Generalissimo (Italian: Generalissimo [dʒeneraˈlissimo], Spanish: Generalísimo [xeneɾaˈlisimo], Portuguese: Generalíssimo [ʒenɨɾaˈlisimu], Latin: Generalissimus) is a military rank of the highest degree, superior to field marshal and other five-star ranks in the countries where they are used. The word generalissimo is Italian and is the absolute superlative of generale ('general'), thus meaning "the highest-ranking of all generals".
Notable examples of generalissimos include John J. Pershing of the American Expeditionary Forces, Chiang Kai-shek, who was the leader of the Republic of China from 1938 to 1975, Alexander Menshikov of the Russian Imperial Army (1727–1728), Miguel Hidalgo y Costilla of the Revolutionary Army of Mexico (1809–1811), Kim Jong-Il of the Korean People's Army (1991–2011), George Washington of the Continental and United States Armies (1775–1799 and 1798–1799, respectively), Francisco Franco of the Spanish Armed Forces (1939–1975), Maxime Weygand of the French Army (1939), Emilio Aguinaldo of the Philippine Revolutionary Army (1898–1901), Karl Philipp, Prince of Schwarzenberg, and Charles XIV John of Sweden of the Royal Swedish Army (1810–1811).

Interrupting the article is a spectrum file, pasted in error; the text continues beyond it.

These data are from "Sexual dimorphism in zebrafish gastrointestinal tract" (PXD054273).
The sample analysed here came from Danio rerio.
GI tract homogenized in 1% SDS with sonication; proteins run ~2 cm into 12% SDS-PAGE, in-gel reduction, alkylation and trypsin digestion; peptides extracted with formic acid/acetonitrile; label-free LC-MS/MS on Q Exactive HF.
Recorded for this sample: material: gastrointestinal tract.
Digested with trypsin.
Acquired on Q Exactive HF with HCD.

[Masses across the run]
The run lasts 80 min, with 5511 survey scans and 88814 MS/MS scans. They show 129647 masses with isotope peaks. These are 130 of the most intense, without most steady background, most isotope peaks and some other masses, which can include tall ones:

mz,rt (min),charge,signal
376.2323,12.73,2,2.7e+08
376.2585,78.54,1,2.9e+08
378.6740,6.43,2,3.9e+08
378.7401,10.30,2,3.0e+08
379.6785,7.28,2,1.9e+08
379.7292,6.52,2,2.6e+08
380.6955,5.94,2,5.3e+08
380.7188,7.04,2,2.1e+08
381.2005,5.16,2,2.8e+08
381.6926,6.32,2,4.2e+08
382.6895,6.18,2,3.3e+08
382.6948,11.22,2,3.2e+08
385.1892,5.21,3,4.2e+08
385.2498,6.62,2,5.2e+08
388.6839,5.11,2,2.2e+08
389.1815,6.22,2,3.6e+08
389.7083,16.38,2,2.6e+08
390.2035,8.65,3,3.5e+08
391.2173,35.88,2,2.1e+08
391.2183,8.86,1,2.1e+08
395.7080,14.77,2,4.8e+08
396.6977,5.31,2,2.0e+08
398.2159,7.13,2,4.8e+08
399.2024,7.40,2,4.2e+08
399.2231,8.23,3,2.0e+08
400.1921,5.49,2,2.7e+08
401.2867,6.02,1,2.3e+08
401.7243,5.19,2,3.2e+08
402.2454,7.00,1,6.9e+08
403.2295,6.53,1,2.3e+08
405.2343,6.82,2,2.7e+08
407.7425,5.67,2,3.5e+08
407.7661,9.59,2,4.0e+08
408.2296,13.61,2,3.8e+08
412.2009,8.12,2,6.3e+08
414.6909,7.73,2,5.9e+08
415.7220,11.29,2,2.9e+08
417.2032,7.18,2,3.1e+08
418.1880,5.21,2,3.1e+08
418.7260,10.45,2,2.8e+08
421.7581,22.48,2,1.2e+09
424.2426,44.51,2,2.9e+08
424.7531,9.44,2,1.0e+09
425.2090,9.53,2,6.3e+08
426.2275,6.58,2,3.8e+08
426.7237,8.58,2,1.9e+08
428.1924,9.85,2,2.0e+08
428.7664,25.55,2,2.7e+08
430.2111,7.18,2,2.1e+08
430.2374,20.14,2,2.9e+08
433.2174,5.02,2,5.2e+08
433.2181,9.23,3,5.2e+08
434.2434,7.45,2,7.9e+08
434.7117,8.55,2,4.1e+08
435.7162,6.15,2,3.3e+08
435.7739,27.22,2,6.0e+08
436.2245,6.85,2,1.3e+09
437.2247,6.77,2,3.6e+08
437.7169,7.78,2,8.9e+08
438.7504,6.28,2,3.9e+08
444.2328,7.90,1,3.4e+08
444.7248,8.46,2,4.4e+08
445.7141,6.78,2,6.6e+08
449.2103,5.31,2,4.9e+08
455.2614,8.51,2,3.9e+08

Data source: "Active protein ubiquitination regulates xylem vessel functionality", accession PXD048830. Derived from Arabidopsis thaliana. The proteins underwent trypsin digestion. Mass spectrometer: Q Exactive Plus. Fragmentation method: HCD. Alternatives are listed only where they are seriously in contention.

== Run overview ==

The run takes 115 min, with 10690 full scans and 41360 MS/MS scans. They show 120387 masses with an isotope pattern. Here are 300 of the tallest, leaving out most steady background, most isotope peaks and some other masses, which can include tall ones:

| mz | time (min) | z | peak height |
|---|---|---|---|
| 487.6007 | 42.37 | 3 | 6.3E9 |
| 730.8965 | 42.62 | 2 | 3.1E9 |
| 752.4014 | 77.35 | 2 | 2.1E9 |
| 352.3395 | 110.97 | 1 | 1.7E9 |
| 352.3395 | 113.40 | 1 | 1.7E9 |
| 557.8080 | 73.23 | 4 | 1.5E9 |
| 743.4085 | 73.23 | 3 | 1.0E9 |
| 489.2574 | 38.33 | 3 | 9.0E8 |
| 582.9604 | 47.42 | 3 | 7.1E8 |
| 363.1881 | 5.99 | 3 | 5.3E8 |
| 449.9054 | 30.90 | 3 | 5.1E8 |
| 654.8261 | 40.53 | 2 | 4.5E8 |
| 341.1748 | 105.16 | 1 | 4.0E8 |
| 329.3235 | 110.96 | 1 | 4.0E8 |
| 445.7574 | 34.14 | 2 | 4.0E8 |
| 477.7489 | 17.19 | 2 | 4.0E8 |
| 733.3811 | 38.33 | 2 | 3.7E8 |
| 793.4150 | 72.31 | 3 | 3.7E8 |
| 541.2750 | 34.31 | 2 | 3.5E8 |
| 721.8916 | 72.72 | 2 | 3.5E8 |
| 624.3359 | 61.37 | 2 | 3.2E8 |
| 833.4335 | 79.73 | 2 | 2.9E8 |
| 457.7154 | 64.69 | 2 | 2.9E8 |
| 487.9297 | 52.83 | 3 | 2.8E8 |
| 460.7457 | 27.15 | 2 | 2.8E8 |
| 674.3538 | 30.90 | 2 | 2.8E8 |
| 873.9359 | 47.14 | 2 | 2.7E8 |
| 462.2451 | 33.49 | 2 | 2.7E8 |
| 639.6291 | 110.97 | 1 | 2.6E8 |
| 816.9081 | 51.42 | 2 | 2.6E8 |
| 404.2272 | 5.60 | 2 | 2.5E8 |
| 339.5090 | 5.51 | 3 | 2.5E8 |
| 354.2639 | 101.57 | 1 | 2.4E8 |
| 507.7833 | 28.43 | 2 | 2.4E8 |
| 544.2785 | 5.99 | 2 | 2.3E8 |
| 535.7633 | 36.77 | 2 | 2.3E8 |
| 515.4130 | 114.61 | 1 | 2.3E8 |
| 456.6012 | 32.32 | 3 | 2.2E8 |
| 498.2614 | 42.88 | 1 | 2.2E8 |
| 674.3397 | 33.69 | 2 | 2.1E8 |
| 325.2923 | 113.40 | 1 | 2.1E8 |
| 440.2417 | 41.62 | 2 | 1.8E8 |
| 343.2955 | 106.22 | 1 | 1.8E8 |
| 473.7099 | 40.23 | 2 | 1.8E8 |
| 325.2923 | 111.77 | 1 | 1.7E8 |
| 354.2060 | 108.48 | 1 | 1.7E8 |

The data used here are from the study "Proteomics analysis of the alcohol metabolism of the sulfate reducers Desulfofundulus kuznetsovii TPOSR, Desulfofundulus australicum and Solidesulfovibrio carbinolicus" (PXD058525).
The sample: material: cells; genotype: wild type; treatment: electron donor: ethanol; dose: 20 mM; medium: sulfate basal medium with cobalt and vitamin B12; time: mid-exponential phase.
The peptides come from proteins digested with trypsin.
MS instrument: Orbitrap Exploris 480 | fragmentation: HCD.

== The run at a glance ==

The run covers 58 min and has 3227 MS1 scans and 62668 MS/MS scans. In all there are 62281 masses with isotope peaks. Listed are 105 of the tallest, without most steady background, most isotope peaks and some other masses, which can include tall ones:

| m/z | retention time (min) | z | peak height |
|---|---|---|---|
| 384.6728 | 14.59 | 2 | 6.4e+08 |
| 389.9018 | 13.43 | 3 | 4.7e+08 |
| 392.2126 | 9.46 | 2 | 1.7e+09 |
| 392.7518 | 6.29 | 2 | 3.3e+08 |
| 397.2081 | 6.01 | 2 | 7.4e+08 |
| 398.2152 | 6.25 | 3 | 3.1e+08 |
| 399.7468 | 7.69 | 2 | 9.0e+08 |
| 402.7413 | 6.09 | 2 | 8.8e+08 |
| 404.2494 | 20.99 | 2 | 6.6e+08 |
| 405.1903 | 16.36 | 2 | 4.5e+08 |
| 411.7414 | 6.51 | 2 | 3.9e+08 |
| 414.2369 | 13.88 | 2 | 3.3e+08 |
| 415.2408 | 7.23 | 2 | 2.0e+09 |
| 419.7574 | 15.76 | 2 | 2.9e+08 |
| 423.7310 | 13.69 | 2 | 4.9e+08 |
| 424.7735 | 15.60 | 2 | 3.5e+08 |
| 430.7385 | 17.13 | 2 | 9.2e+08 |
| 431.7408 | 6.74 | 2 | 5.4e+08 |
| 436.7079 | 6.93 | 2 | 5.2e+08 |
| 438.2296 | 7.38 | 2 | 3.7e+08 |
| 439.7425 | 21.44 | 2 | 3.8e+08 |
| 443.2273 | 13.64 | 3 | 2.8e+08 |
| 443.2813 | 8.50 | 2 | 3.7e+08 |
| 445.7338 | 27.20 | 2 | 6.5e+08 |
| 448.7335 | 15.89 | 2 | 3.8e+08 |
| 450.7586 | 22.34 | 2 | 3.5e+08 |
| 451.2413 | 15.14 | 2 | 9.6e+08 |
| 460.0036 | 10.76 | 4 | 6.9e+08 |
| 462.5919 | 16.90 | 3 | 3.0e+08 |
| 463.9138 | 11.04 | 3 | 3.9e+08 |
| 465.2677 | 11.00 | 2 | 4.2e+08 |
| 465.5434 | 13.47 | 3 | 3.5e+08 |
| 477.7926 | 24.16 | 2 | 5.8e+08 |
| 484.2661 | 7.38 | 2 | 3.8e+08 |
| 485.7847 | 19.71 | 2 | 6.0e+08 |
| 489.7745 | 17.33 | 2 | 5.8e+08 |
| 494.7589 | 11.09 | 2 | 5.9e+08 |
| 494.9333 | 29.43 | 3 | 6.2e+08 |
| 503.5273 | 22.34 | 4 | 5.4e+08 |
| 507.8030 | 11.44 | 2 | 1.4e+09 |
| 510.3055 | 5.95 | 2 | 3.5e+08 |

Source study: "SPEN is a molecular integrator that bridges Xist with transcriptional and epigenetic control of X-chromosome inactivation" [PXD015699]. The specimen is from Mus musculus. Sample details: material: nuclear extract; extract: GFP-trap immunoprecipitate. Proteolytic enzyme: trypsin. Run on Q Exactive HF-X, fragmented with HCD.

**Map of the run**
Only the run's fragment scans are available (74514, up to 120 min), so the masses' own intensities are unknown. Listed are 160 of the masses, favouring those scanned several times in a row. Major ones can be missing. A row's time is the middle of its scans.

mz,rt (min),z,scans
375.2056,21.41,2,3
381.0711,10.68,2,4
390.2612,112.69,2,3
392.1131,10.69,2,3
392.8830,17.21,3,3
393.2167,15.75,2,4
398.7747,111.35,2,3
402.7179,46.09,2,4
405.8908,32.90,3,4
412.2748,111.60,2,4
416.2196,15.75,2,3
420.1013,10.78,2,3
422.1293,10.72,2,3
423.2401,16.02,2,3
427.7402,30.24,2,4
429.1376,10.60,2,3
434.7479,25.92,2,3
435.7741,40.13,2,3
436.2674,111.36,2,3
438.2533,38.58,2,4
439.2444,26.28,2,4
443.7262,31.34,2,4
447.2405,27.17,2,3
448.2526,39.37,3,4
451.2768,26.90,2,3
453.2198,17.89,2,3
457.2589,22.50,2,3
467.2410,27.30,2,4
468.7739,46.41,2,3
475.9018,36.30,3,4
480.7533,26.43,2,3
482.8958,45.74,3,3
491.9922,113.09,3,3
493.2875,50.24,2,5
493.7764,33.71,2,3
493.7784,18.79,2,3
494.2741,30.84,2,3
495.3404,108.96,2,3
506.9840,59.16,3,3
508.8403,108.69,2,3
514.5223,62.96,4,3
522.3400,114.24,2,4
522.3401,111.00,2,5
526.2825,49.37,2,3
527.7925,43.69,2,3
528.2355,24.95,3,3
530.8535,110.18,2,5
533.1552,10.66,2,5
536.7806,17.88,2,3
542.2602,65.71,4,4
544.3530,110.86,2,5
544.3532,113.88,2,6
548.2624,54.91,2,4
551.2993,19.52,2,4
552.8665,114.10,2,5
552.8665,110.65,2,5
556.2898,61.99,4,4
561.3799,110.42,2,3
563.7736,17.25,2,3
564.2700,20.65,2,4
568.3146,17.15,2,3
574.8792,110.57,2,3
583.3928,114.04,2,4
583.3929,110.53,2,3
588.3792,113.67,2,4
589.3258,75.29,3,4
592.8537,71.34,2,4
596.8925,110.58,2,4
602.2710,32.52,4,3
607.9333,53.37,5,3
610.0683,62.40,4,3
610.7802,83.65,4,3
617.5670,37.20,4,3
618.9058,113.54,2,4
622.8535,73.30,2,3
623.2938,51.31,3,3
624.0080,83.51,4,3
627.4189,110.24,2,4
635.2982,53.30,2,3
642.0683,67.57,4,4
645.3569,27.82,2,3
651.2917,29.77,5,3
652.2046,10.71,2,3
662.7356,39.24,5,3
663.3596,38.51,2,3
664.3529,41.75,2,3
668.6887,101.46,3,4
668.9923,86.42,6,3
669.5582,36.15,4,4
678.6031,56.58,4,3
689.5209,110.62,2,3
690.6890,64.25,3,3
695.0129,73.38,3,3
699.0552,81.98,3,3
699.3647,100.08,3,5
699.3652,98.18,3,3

The word "generalissimo" is an Italian term, from generale, plus the superlative suffix -issimo, itself from Latin -issimus, meaning "utmost, to the highest grade".
Historically this rank was given to a military officer leading an entire army or the entire armed forces of a nation, usually only subordinate to the sovereign. Other usage of the rank has been for the commander of the united armies of several allied powers.
The rank Generalissimus of the Soviet Union would have been a generalissimo but Stalin refused to adopt the rank.